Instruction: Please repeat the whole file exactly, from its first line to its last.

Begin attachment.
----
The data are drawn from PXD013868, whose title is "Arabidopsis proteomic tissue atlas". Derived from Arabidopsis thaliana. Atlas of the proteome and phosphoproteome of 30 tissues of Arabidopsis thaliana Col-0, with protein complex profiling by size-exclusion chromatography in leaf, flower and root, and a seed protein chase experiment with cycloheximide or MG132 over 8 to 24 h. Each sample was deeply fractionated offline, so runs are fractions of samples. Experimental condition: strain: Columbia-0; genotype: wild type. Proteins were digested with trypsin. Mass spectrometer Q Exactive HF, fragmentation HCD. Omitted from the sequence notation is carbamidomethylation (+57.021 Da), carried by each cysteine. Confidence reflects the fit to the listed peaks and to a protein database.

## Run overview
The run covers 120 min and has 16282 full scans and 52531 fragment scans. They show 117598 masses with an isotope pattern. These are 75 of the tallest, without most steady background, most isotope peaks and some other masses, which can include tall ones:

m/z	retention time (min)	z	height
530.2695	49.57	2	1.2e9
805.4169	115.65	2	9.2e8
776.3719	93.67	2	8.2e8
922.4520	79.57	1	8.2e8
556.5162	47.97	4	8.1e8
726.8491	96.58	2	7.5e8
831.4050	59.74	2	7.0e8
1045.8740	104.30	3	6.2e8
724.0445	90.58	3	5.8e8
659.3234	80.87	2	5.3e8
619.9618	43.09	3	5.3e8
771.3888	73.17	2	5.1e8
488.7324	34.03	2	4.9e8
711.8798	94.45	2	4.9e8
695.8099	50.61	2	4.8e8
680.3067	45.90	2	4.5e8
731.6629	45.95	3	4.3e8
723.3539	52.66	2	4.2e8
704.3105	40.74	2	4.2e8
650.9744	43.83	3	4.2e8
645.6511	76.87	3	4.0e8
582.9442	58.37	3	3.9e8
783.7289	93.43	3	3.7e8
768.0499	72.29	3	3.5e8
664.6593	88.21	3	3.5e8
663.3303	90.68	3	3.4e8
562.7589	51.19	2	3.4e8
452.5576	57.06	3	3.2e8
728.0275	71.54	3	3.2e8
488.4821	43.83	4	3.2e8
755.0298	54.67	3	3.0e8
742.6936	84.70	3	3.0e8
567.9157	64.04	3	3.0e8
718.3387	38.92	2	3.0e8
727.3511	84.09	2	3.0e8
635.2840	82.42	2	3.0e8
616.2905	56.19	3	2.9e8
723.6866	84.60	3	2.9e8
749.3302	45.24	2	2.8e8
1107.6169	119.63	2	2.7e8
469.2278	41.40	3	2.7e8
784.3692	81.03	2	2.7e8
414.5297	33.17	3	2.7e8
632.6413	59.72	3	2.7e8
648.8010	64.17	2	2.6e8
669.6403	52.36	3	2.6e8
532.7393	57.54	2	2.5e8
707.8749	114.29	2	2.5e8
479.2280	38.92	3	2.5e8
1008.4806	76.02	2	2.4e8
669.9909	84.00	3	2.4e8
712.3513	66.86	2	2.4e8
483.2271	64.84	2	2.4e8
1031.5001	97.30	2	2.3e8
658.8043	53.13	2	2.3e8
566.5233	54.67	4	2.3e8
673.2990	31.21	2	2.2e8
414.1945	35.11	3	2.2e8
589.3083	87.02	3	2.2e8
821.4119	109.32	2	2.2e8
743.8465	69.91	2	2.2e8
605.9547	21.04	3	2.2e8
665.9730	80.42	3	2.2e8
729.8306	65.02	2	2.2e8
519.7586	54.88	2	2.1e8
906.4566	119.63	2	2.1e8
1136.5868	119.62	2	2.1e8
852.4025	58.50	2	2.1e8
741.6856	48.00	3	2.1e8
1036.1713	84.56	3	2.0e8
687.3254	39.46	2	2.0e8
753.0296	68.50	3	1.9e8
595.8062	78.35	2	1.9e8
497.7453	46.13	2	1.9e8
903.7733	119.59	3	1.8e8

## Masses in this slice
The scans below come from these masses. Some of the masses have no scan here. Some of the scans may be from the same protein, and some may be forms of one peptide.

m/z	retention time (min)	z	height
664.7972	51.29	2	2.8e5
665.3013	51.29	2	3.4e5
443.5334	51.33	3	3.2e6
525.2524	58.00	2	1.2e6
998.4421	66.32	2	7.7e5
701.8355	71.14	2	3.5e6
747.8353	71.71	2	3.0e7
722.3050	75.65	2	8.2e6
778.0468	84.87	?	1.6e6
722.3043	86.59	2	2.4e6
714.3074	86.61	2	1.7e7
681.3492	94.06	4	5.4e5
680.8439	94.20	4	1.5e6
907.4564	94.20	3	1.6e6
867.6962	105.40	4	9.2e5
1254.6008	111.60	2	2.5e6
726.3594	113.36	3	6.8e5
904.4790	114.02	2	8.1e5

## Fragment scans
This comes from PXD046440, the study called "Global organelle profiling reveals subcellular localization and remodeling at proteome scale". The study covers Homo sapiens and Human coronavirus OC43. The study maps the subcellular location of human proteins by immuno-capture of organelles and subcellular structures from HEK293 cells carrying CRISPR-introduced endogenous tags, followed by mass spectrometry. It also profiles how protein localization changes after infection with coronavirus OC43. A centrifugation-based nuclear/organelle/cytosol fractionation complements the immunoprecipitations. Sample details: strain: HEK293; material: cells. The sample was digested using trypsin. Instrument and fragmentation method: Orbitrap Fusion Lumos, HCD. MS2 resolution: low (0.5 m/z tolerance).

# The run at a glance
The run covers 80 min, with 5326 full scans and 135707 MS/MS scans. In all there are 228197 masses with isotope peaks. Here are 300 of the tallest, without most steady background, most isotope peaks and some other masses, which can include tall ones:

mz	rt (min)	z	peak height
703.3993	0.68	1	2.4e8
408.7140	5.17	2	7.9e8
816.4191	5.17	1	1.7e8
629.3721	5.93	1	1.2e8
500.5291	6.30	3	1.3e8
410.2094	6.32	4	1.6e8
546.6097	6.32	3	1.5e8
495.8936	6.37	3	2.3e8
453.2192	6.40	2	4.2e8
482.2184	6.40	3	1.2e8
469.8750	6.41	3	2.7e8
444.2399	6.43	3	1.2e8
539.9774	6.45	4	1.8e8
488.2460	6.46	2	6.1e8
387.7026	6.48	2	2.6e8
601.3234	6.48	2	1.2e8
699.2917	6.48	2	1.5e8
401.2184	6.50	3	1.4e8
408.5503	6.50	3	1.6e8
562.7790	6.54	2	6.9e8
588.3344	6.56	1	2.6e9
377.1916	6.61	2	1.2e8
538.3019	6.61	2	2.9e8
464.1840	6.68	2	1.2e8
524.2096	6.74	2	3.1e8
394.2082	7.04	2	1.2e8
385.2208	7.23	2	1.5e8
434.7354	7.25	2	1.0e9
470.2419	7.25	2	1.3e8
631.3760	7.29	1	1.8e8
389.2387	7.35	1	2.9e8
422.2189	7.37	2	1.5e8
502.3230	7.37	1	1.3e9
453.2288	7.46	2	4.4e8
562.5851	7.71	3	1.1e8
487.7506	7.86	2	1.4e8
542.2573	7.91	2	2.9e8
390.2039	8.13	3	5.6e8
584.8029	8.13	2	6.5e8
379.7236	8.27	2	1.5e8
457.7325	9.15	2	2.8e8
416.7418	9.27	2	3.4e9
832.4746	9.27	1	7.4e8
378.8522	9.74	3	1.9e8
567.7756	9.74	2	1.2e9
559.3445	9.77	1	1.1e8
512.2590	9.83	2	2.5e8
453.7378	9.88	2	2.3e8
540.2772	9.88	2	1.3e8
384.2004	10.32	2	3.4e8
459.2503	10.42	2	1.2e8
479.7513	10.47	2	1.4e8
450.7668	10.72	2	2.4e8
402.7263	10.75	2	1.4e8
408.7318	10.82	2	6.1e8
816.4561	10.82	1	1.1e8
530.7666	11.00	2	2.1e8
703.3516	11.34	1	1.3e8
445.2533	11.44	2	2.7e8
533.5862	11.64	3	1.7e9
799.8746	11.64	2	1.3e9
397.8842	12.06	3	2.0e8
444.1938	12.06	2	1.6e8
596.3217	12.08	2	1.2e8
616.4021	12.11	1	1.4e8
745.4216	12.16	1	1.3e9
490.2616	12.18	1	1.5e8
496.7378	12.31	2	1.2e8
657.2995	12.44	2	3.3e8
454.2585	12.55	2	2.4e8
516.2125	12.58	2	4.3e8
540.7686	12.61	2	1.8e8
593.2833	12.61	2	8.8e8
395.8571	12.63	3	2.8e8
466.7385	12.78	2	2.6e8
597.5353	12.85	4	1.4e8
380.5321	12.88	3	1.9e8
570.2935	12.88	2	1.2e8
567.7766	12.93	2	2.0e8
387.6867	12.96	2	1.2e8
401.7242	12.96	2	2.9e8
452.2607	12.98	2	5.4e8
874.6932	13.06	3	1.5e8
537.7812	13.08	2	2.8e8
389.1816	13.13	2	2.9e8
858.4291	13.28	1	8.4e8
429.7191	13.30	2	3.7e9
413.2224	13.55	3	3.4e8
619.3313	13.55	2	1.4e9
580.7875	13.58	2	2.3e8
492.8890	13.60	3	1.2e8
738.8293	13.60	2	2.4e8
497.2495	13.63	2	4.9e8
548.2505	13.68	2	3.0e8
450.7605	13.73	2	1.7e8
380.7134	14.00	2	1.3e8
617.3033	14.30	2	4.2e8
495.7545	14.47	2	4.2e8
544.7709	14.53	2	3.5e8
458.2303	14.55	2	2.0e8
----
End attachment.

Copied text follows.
The data are drawn from PXD013868, whose title is "Arabidopsis proteomic tissue atlas". Derived from Arabidopsis thaliana. Atlas of the proteome and phosphoproteome of 30 tissues of Arabidopsis thaliana Col-0, with protein complex profiling by size-exclusion chromatography in leaf, flower and root, and a seed protein chase experiment with cycloheximide or MG132 over 8 to 24 h. Each sample was deeply fractionated offline, so runs are fractions of samples. Experimental condition: strain: Columbia-0; genotype: wild type. Proteins were digested with trypsin. Mass spectrometer Q Exactive HF, fragmentation HCD. Omitted from the sequence notation is carbamidomethylation (+57.021 Da), carried by each cysteine. Confidence reflects the fit to the listed peaks and to a protein database.

## Run overview
The run covers 120 min and has 16282 full scans and 52531 fragment scans. They show 117598 masses with an isotope pattern. These are 75 of the tallest, without most steady background, most isotope peaks and some other masses, which can include tall ones:

m/z	retention time (min)	z	height
530.2695	49.57	2	1.2e9
805.4169	115.65	2	9.2e8
776.3719	93.67	2	8.2e8
922.4520	79.57	1	8.2e8
556.5162	47.97	4	8.1e8
726.8491	96.58	2	7.5e8
831.4050	59.74	2	7.0e8
1045.8740	104.30	3	6.2e8
724.0445	90.58	3	5.8e8
659.3234	80.87	2	5.3e8
619.9618	43.09	3	5.3e8
771.3888	73.17	2	5.1e8
488.7324	34.03	2	4.9e8
711.8798	94.45	2	4.9e8
695.8099	50.61	2	4.8e8
680.3067	45.90	2	4.5e8
731.6629	45.95	3	4.3e8
723.3539	52.66	2	4.2e8
704.3105	40.74	2	4.2e8
650.9744	43.83	3	4.2e8
645.6511	76.87	3	4.0e8
582.9442	58.37	3	3.9e8
783.7289	93.43	3	3.7e8
768.0499	72.29	3	3.5e8
664.6593	88.21	3	3.5e8
663.3303	90.68	3	3.4e8
562.7589	51.19	2	3.4e8
452.5576	57.06	3	3.2e8
728.0275	71.54	3	3.2e8
488.4821	43.83	4	3.2e8
755.0298	54.67	3	3.0e8
742.6936	84.70	3	3.0e8
567.9157	64.04	3	3.0e8
718.3387	38.92	2	3.0e8
727.3511	84.09	2	3.0e8
635.2840	82.42	2	3.0e8
616.2905	56.19	3	2.9e8
723.6866	84.60	3	2.9e8
749.3302	45.24	2	2.8e8
1107.6169	119.63	2	2.7e8
469.2278	41.40	3	2.7e8
784.3692	81.03	2	2.7e8
414.5297	33.17	3	2.7e8
632.6413	59.72	3	2.7e8
648.8010	64.17	2	2.6e8
669.6403	52.36	3	2.6e8
532.7393	57.54	2	2.5e8
707.8749	114.29	2	2.5e8
479.2280	38.92	3	2.5e8
1008.4806	76.02	2	2.4e8
669.9909	84.00	3	2.4e8
712.3513	66.86	2	2.4e8
483.2271	64.84	2	2.4e8
1031.5001	97.30	2	2.3e8
658.8043	53.13	2	2.3e8
566.5233	54.67	4	2.3e8
673.2990	31.21	2	2.2e8
414.1945	35.11	3	2.2e8
589.3083	87.02	3	2.2e8
821.4119	109.32	2	2.2e8
743.8465	69.91	2	2.2e8
605.9547	21.04	3	2.2e8
665.9730	80.42	3	2.2e8
729.8306	65.02	2	2.2e8
519.7586	54.88	2	2.1e8
906.4566	119.63	2	2.1e8
1136.5868	119.62	2	2.1e8
852.4025	58.50	2	2.1e8
741.6856	48.00	3	2.1e8
1036.1713	84.56	3	2.0e8
687.3254	39.46	2	2.0e8
753.0296	68.50	3	1.9e8
595.8062	78.35	2	1.9e8
497.7453	46.13	2	1.9e8
903.7733	119.59	3	1.8e8

## Masses in this slice
The scans below come from these masses. Some of the masses have no scan here. Some of the scans may be from the same protein, and some may be forms of one peptide.

m/z	retention time (min)	z	height
664.7972	51.29	2	2.8e5
665.3013	51.29	2	3.4e5
443.5334	51.33	3	3.2e6
525.2524	58.00	2	1.2e6
998.4421	66.32	2	7.7e5
701.8355	71.14	2	3.5e6
747.8353	71.71	2	3.0e7
722.3050	75.65	2	8.2e6
778.0468	84.87	?	1.6e6
722.3043	86.59	2	2.4e6
714.3074	86.61	2	1.7e7
681.3492	94.06	4	5.4e5
680.8439	94.20	4	1.5e6
907.4564	94.20	3	1.6e6
867.6962	105.40	4	9.2e5
1254.6008	111.60	2	2.5e6
726.3594	113.36	3	6.8e5
904.4790	114.02	2	8.1e5

## Fragment scans
This comes from PXD046440, the study called "Global organelle profiling reveals subcellular localization and remodeling at proteome scale". The study covers Homo sapiens and Human coronavirus OC43. The study maps the subcellular location of human proteins by immuno-capture of organelles and subcellular structures from HEK293 cells carrying CRISPR-introduced endogenous tags, followed by mass spectrometry. It also profiles how protein localization changes after infection with coronavirus OC43. A centrifugation-based nuclear/organelle/cytosol fractionation complements the immunoprecipitations. Sample details: strain: HEK293; material: cells. The sample was digested using trypsin. Instrument and fragmentation method: Orbitrap Fusion Lumos, HCD. MS2 resolution: low (0.5 m/z tolerance).

# The run at a glance
The run covers 80 min, with 5326 full scans and 135707 MS/MS scans. In all there are 228197 masses with isotope peaks. Here are 300 of the tallest, without most steady background, most isotope peaks and some other masses, which can include tall ones:

mz	rt (min)	z	peak height
703.3993	0.68	1	2.4e8
408.7140	5.17	2	7.9e8
816.4191	5.17	1	1.7e8
629.3721	5.93	1	1.2e8
500.5291	6.30	3	1.3e8
410.2094	6.32	4	1.6e8
546.6097	6.32	3	1.5e8
495.8936	6.37	3	2.3e8
453.2192	6.40	2	4.2e8
482.2184	6.40	3	1.2e8
469.8750	6.41	3	2.7e8
444.2399	6.43	3	1.2e8
539.9774	6.45	4	1.8e8
488.2460	6.46	2	6.1e8
387.7026	6.48	2	2.6e8
601.3234	6.48	2	1.2e8
699.2917	6.48	2	1.5e8
401.2184	6.50	3	1.4e8
408.5503	6.50	3	1.6e8
562.7790	6.54	2	6.9e8
588.3344	6.56	1	2.6e9
377.1916	6.61	2	1.2e8
538.3019	6.61	2	2.9e8
464.1840	6.68	2	1.2e8
524.2096	6.74	2	3.1e8
394.2082	7.04	2	1.2e8
385.2208	7.23	2	1.5e8
434.7354	7.25	2	1.0e9
470.2419	7.25	2	1.3e8
631.3760	7.29	1	1.8e8
389.2387	7.35	1	2.9e8
422.2189	7.37	2	1.5e8
502.3230	7.37	1	1.3e9
453.2288	7.46	2	4.4e8
562.5851	7.71	3	1.1e8
487.7506	7.86	2	1.4e8
542.2573	7.91	2	2.9e8
390.2039	8.13	3	5.6e8
584.8029	8.13	2	6.5e8
379.7236	8.27	2	1.5e8
457.7325	9.15	2	2.8e8
416.7418	9.27	2	3.4e9
832.4746	9.27	1	7.4e8
378.8522	9.74	3	1.9e8
567.7756	9.74	2	1.2e9
559.3445	9.77	1	1.1e8
512.2590	9.83	2	2.5e8
453.7378	9.88	2	2.3e8
540.2772	9.88	2	1.3e8
384.2004	10.32	2	3.4e8
459.2503	10.42	2	1.2e8
479.7513	10.47	2	1.4e8
450.7668	10.72	2	2.4e8
402.7263	10.75	2	1.4e8
408.7318	10.82	2	6.1e8
816.4561	10.82	1	1.1e8
530.7666	11.00	2	2.1e8
703.3516	11.34	1	1.3e8
445.2533	11.44	2	2.7e8
533.5862	11.64	3	1.7e9
799.8746	11.64	2	1.3e9
397.8842	12.06	3	2.0e8
444.1938	12.06	2	1.6e8
596.3217	12.08	2	1.2e8
616.4021	12.11	1	1.4e8
745.4216	12.16	1	1.3e9
490.2616	12.18	1	1.5e8
496.7378	12.31	2	1.2e8
657.2995	12.44	2	3.3e8
454.2585	12.55	2	2.4e8
516.2125	12.58	2	4.3e8
540.7686	12.61	2	1.8e8
593.2833	12.61	2	8.8e8
395.8571	12.63	3	2.8e8
466.7385	12.78	2	2.6e8
597.5353	12.85	4	1.4e8
380.5321	12.88	3	1.9e8
570.2935	12.88	2	1.2e8
567.7766	12.93	2	2.0e8
387.6867	12.96	2	1.2e8
401.7242	12.96	2	2.9e8
452.2607	12.98	2	5.4e8
874.6932	13.06	3	1.5e8
537.7812	13.08	2	2.8e8
389.1816	13.13	2	2.9e8
858.4291	13.28	1	8.4e8
429.7191	13.30	2	3.7e9
413.2224	13.55	3	3.4e8
619.3313	13.55	2	1.4e9
580.7875	13.58	2	2.3e8
492.8890	13.60	3	1.2e8
738.8293	13.60	2	2.4e8
497.2495	13.63	2	4.9e8
548.2505	13.68	2	3.0e8
450.7605	13.73	2	1.7e8
380.7134	14.00	2	1.3e8
617.3033	14.30	2	4.2e8
495.7545	14.47	2	4.2e8
544.7709	14.53	2	3.5e8
458.2303	14.55	2	2.0e8